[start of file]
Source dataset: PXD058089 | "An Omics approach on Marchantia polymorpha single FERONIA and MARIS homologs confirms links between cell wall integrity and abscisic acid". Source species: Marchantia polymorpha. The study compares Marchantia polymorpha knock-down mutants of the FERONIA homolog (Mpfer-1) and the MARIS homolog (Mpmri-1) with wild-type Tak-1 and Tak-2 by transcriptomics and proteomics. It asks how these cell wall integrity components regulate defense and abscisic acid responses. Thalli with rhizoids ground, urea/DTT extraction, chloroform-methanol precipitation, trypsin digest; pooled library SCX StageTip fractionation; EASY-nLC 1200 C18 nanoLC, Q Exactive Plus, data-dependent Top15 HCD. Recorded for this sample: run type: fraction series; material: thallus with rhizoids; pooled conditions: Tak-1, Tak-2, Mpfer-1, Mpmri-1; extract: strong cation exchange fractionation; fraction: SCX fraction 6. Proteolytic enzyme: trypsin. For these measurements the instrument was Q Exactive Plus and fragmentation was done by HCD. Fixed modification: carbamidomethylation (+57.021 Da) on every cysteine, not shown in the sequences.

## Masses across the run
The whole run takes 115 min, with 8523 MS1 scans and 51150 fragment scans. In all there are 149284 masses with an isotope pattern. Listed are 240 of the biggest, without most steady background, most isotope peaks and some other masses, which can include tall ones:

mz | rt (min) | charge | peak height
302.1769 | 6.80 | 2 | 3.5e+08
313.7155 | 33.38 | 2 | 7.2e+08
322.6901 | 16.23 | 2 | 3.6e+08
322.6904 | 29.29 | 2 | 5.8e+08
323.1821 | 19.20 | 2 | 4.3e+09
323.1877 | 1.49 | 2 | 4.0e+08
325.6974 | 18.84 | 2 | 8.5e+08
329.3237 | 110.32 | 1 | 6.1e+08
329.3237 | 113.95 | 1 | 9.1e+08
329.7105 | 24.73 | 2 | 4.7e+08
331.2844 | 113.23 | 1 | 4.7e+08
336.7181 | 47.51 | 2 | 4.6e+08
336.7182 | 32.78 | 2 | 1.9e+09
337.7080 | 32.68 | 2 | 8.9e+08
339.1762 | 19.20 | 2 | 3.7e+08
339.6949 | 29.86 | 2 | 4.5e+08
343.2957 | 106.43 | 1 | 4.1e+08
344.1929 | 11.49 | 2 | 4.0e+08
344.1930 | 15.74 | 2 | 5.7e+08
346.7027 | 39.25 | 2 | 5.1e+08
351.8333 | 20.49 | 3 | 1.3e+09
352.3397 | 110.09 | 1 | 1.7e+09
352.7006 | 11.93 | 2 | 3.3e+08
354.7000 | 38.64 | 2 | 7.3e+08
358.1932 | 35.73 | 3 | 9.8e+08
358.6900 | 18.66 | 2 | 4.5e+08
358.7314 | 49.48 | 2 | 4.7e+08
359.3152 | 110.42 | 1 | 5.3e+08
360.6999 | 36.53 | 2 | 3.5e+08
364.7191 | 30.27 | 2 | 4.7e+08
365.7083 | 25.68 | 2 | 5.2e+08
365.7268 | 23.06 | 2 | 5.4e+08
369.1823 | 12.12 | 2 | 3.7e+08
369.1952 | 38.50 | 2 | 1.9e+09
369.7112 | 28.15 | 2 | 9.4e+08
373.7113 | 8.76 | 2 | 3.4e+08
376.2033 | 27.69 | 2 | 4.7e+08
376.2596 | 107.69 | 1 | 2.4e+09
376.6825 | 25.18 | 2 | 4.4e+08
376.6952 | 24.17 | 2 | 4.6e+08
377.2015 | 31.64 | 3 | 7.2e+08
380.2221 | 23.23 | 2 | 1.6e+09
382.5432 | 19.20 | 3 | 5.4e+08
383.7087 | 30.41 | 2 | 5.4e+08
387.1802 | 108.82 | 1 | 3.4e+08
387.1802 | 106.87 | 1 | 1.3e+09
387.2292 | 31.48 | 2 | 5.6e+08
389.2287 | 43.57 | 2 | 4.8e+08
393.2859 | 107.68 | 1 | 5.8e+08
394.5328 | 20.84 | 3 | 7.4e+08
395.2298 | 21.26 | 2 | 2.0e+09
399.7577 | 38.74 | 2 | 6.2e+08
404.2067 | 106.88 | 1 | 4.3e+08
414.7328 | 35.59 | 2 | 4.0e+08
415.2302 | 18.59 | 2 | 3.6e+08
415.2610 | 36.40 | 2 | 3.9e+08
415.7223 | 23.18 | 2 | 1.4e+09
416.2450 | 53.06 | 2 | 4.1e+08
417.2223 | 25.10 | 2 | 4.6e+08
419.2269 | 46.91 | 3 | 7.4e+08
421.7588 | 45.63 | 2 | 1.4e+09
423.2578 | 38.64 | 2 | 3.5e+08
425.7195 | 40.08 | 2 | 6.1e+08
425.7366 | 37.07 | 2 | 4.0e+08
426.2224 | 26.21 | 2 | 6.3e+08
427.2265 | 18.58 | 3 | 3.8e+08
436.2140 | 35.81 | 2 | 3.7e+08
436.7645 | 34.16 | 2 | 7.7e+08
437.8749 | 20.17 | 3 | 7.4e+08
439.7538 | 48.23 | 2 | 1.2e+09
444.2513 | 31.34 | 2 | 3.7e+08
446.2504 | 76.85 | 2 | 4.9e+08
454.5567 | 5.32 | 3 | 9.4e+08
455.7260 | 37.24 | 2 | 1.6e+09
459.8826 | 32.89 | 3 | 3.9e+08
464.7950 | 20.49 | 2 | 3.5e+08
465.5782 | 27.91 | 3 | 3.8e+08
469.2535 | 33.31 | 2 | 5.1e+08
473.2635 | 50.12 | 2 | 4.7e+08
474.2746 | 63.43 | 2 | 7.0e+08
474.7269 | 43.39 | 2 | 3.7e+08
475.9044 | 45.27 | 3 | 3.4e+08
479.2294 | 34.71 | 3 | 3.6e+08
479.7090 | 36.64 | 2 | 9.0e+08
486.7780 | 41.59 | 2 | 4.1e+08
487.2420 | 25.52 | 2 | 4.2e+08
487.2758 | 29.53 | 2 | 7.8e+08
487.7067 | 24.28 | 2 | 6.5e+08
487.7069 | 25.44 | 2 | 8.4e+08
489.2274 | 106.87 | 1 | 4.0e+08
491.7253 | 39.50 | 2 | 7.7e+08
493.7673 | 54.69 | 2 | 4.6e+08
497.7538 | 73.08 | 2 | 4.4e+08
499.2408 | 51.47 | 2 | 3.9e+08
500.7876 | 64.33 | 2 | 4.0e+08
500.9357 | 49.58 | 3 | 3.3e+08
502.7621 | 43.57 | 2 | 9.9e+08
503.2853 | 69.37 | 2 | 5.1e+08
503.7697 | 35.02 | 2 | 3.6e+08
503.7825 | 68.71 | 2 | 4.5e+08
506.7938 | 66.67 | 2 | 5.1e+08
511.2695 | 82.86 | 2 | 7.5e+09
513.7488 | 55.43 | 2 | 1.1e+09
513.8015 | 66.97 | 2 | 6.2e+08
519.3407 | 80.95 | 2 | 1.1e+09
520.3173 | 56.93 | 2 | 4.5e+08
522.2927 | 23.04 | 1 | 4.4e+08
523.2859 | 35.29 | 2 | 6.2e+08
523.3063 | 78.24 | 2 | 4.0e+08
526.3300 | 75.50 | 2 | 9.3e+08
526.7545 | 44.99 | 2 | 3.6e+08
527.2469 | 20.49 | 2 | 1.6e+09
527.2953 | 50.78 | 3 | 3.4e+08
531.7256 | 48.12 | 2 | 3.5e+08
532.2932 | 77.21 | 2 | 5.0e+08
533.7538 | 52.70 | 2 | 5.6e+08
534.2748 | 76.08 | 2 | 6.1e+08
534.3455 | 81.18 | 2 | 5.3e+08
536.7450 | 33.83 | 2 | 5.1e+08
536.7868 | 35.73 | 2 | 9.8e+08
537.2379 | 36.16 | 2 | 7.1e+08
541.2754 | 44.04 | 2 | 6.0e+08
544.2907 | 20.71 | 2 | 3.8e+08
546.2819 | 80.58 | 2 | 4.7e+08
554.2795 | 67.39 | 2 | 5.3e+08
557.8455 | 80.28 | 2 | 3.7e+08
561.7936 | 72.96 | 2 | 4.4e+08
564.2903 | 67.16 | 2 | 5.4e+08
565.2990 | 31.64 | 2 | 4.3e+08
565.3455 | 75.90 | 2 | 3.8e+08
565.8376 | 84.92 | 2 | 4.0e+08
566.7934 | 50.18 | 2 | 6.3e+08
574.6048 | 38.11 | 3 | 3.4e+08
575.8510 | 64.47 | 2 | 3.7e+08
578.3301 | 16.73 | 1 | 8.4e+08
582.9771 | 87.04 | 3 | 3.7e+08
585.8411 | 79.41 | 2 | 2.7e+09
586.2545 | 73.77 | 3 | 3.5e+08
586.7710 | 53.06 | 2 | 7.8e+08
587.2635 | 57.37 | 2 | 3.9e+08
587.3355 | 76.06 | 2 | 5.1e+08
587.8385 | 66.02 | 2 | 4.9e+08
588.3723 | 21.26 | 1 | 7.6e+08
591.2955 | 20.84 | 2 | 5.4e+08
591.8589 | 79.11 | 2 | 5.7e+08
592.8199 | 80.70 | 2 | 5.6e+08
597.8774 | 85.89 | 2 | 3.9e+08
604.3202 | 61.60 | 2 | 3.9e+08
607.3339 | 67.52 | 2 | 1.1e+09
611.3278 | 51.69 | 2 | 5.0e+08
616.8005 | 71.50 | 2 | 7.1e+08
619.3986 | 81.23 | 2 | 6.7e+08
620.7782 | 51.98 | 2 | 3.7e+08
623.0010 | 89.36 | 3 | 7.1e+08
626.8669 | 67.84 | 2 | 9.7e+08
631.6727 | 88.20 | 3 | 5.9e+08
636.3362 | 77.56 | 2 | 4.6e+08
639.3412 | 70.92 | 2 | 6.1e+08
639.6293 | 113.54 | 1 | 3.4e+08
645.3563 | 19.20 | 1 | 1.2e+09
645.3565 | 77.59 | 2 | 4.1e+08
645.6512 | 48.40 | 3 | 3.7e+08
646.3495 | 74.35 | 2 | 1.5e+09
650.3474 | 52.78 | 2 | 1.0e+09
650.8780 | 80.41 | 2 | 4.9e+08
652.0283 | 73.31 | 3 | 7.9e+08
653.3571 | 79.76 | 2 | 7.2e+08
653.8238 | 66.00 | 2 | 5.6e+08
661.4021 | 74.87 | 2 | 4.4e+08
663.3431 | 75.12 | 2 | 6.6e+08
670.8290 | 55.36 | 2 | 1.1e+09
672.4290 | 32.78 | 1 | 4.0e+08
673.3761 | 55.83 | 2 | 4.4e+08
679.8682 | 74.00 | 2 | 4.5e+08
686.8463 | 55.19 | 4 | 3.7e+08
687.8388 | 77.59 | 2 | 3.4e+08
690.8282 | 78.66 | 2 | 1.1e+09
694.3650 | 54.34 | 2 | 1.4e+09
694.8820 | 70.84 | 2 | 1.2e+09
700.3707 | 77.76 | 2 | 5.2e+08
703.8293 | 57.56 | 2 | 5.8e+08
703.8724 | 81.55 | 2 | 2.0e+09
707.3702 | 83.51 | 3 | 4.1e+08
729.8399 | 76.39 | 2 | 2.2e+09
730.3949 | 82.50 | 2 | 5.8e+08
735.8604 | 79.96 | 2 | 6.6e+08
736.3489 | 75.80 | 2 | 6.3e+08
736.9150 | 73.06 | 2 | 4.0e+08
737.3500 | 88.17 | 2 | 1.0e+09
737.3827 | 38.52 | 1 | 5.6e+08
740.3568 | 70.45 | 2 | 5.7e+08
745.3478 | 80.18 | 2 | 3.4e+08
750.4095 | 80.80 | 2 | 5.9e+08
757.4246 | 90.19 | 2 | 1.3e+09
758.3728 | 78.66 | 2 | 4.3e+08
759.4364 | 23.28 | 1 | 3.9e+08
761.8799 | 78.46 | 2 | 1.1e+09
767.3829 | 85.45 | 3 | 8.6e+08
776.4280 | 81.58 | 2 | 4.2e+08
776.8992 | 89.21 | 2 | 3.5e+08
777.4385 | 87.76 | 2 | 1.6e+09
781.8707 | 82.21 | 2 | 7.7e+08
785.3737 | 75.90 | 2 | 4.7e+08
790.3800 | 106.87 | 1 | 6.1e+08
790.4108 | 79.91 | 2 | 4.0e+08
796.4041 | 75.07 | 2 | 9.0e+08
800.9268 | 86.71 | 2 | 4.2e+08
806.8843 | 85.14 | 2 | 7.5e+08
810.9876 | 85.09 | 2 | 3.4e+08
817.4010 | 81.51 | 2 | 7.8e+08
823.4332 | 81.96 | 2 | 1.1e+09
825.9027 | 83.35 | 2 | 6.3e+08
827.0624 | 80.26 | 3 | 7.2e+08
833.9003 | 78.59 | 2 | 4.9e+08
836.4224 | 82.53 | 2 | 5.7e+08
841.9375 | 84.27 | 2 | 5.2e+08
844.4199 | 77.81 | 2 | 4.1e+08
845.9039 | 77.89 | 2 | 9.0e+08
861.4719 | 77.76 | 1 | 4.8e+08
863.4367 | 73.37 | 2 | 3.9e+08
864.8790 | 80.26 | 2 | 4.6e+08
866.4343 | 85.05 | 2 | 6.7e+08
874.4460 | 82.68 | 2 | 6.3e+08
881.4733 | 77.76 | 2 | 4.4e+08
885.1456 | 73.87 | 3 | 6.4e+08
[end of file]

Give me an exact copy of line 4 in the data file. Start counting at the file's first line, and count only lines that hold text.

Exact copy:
mz | rt (min) | charge | peak height